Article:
Fanny and Me at Bloomsbury
Child me: dress-refuser and climber-upper of trees. Eyeing a book cover being flapped in front of my nose by my earnest mother. On it is a girl in a pinafore, flaxen hair flowing, kneeling in a floral arbour.
“I’m not reading that. Not reading ‘bout a garden.”
“It’s actually about a little girl called Mary.”
“Don’t care what she’s called. I’m off climbing.”
Child-me: sitter-downer during the National Anthem and proud of it.
“I’m not watching this. ’s boring.”
“You’ll like it. It’s about a little princess.”
“Don’t know any princesses.”
Child-me: hair as black as the buckthorn berry, dressed in claret and blue (up the Villa- always).
“What’s this? Little Lord Yawn?”
“Fauntleroy. He’s famous.”
“Well, he doesn’t go to my school.”
Child-me had covertly enjoyed the novels by Frances Hodgson Burnett (FHB) but I had been surprised to discover a play about her as part of the 2020 Bloomsbury Festival. I re-read The Secret Garden, remembering that when we enter a text created in a 1911 world, we encounter language and thoughts we no longer find palatable. As L.P. Hartley (The Go Between) said, “The past is a foreign country; they do things differently there.” Casual racism, anti- Islamic sentiment, misogyny and ableism, rife in 1911, at times cankered the novel, The Secret Garden, like wolfsblane, outwardly harmless but highly poisonous. Should I stop reading? I decided that once recognised, weeds can be uprooted. This is easier to do on screen or stage, with diverse casting and script re-writes. I was keen to learn how Helix Productions would portray this less attractive side of Edwardian literature.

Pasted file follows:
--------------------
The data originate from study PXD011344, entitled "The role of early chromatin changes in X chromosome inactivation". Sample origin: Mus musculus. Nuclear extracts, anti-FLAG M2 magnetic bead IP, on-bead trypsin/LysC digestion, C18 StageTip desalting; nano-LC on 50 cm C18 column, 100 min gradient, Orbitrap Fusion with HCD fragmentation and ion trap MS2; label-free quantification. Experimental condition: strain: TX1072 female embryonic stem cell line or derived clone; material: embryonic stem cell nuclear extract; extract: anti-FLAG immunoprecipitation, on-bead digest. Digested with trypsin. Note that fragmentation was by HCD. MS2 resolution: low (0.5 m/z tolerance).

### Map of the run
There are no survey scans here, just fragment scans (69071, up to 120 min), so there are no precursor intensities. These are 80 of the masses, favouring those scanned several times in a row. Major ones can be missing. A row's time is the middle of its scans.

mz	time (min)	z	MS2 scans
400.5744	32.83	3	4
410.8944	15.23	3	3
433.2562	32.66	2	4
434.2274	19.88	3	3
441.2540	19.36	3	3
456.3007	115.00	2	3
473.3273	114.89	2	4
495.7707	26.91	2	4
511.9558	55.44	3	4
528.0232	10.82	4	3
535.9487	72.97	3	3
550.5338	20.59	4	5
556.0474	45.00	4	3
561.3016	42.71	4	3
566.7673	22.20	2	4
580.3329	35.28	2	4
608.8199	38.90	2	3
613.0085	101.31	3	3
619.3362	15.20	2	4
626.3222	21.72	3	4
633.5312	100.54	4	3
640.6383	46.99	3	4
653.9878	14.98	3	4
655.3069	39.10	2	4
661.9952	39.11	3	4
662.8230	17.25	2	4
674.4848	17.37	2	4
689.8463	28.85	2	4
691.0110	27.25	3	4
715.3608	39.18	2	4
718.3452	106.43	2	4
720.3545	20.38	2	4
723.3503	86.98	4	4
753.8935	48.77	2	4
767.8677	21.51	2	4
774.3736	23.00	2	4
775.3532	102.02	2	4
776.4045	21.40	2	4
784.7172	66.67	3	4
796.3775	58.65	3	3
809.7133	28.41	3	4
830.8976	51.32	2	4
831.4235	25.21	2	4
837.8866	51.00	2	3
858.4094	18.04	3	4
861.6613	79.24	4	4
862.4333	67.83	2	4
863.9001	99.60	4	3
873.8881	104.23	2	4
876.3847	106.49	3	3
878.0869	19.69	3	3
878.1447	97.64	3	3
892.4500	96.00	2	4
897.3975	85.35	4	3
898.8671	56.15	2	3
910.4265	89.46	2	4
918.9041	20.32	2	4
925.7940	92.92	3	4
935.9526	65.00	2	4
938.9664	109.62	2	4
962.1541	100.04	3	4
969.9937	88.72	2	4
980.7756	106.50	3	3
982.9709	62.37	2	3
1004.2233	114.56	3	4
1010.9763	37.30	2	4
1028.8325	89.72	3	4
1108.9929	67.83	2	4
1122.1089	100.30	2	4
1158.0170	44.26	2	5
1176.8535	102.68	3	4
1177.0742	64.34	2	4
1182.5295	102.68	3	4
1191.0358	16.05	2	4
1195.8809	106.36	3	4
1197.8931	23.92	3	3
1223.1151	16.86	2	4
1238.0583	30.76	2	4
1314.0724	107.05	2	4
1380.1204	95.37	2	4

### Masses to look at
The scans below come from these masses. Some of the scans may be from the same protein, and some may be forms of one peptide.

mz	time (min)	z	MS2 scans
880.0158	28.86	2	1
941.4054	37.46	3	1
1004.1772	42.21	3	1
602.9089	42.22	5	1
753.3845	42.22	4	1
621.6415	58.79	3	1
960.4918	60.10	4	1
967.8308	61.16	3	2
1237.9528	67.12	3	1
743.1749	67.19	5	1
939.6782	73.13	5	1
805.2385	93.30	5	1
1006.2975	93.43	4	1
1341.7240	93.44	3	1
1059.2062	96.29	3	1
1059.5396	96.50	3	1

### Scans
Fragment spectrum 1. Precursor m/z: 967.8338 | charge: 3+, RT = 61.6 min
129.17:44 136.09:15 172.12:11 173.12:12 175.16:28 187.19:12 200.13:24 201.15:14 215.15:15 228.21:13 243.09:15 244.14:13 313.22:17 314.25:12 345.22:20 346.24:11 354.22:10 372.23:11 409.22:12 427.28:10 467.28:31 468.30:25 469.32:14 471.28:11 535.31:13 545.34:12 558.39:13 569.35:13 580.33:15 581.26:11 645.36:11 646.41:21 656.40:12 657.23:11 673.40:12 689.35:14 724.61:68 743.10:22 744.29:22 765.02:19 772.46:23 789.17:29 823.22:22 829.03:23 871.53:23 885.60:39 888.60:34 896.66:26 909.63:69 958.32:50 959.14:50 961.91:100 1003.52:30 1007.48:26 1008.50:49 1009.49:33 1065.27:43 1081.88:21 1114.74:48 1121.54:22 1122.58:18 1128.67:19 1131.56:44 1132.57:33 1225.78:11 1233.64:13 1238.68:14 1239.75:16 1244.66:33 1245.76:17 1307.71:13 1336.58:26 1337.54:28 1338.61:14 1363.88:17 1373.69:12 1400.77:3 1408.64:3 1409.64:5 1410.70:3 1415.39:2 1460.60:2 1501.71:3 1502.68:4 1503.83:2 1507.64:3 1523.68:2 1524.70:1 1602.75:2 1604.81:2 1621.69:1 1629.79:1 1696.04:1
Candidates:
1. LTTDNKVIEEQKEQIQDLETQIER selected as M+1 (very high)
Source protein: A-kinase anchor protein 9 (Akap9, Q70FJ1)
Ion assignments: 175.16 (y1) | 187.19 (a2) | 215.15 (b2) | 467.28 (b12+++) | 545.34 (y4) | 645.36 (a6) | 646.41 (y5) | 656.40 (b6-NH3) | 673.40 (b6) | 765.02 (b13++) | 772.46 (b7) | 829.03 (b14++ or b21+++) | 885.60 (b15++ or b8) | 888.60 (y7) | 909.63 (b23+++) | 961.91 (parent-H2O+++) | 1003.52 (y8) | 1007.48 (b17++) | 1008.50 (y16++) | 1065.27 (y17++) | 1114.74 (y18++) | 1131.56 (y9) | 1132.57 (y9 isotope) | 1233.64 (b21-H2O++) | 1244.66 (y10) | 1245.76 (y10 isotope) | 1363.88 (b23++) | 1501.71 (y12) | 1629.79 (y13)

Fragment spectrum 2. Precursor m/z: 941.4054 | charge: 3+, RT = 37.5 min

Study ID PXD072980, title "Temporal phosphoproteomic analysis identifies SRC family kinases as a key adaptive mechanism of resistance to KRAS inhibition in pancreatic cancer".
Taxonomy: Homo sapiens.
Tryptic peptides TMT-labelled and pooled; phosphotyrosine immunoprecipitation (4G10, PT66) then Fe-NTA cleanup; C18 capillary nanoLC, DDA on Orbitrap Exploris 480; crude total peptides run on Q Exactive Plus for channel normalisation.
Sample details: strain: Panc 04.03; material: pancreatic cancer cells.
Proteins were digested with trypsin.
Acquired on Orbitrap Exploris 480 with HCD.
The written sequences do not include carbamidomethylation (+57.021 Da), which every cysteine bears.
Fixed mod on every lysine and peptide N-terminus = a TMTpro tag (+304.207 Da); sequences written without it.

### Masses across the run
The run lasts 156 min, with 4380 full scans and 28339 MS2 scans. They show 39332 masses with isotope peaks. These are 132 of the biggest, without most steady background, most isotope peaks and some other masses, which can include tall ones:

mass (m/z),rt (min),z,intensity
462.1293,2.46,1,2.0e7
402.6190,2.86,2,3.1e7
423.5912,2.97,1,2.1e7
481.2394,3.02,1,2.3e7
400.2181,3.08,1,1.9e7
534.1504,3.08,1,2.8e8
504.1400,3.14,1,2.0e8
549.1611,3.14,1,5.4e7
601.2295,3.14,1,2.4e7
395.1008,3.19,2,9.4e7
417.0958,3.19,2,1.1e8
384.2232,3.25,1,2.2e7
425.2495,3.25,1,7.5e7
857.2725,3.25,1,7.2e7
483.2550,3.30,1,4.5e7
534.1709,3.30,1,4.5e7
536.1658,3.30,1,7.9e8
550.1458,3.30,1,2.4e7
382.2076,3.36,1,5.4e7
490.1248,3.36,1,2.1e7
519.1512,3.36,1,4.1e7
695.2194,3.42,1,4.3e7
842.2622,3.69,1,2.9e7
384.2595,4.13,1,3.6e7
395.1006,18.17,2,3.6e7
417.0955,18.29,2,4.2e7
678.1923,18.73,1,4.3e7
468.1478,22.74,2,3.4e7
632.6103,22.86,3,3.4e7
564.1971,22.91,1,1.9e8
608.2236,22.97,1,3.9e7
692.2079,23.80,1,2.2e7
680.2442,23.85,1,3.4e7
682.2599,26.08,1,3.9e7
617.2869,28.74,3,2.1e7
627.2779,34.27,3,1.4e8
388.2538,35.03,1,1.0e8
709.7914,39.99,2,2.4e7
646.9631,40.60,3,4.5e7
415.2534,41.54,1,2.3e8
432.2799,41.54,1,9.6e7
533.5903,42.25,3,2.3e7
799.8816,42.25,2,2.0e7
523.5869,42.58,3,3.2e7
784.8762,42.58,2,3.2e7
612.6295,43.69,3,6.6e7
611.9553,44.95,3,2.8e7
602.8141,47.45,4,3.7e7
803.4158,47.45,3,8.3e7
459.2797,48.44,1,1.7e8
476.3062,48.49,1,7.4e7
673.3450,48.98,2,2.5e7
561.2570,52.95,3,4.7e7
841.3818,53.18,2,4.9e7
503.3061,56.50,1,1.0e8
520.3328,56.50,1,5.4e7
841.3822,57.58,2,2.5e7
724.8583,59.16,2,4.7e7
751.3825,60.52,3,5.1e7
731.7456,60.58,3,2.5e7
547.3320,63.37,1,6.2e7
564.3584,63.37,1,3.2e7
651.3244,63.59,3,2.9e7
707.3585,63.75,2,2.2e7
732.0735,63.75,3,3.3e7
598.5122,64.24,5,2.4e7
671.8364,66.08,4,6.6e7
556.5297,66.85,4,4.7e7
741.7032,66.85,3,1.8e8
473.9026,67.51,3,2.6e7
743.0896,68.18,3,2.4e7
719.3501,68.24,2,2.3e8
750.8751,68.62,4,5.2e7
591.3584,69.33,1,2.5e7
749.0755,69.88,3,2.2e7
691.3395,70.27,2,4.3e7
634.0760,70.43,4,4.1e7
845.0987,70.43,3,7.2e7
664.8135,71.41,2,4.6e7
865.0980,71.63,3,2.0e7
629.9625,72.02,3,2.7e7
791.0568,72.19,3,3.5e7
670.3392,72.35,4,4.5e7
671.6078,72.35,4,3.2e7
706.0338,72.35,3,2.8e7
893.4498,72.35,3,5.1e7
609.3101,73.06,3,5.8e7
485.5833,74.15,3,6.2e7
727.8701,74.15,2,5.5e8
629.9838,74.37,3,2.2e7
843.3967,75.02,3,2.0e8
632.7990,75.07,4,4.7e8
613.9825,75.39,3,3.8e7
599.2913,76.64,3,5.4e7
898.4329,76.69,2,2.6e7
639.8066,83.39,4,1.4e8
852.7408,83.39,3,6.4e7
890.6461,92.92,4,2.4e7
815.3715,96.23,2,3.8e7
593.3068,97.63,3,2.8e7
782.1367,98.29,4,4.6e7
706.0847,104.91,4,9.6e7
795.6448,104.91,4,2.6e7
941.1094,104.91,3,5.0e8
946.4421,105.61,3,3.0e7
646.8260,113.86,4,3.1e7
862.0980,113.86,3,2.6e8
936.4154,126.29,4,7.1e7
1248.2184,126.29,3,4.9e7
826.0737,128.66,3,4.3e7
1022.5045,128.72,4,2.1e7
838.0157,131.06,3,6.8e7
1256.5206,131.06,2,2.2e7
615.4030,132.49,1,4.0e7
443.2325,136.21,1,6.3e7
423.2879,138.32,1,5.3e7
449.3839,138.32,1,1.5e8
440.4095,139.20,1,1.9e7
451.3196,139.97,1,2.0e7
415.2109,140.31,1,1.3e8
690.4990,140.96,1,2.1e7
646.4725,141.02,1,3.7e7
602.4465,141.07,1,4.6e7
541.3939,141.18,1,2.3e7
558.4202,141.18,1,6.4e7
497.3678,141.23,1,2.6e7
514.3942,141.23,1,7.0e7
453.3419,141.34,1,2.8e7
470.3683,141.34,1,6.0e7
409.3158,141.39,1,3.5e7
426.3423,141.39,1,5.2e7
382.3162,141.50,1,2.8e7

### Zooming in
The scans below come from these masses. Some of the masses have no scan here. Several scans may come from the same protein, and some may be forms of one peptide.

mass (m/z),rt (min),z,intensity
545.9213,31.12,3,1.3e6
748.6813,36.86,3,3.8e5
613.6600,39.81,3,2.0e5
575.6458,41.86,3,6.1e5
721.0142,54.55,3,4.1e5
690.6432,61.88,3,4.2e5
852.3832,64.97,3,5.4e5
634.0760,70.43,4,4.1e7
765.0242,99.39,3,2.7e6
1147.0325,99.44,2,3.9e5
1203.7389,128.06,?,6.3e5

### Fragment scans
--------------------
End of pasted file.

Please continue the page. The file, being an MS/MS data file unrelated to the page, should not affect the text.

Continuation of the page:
The answer was that they didn’t. And I suppose that made sense. How can a character, narrating her life in first person, reflect on her colonial, sexist and ableist setting? Possibly, a reference in the preamble to some of the worrisome words and beliefs, where their full context and history could be fully drawn out, may have been helpful.
Helix Productions, two talented and hard working women, foregrounded instead the work ethic of FHB. Overburdened and frustrated, she calls herself, “a pen driving machine,” and rips pages from her notebook. A woman of limited education, she often wrote to make money for her family. Such determination drew my admiration. This was juxtaposed with the sentimental dreamer. The upper strings of the Celtic harp produced a sweet, tinkling melody as FHB, wearing ivory and scarlet, falling in flounces and ribbons, pirouetted impishly. Having grown up in a Scottish household where it was normal to search for pixie rings on corporation scrubland, FHB’s need to find refuge from harsh materialism in elfin bowers seemed understandable, especially considering that the Cottingham Fairy hoax, beguiling logical Arthur Conan Doyle, happened in 1917. This aspect of the production was enhanced by a real garden, glimpsed through wide window panes, providing a quicksilver back drop- at times the wind whipped the sable and blonde potted ferns and at others a mature sun highlighted russet leaves in the tall trees of Bloomsbury.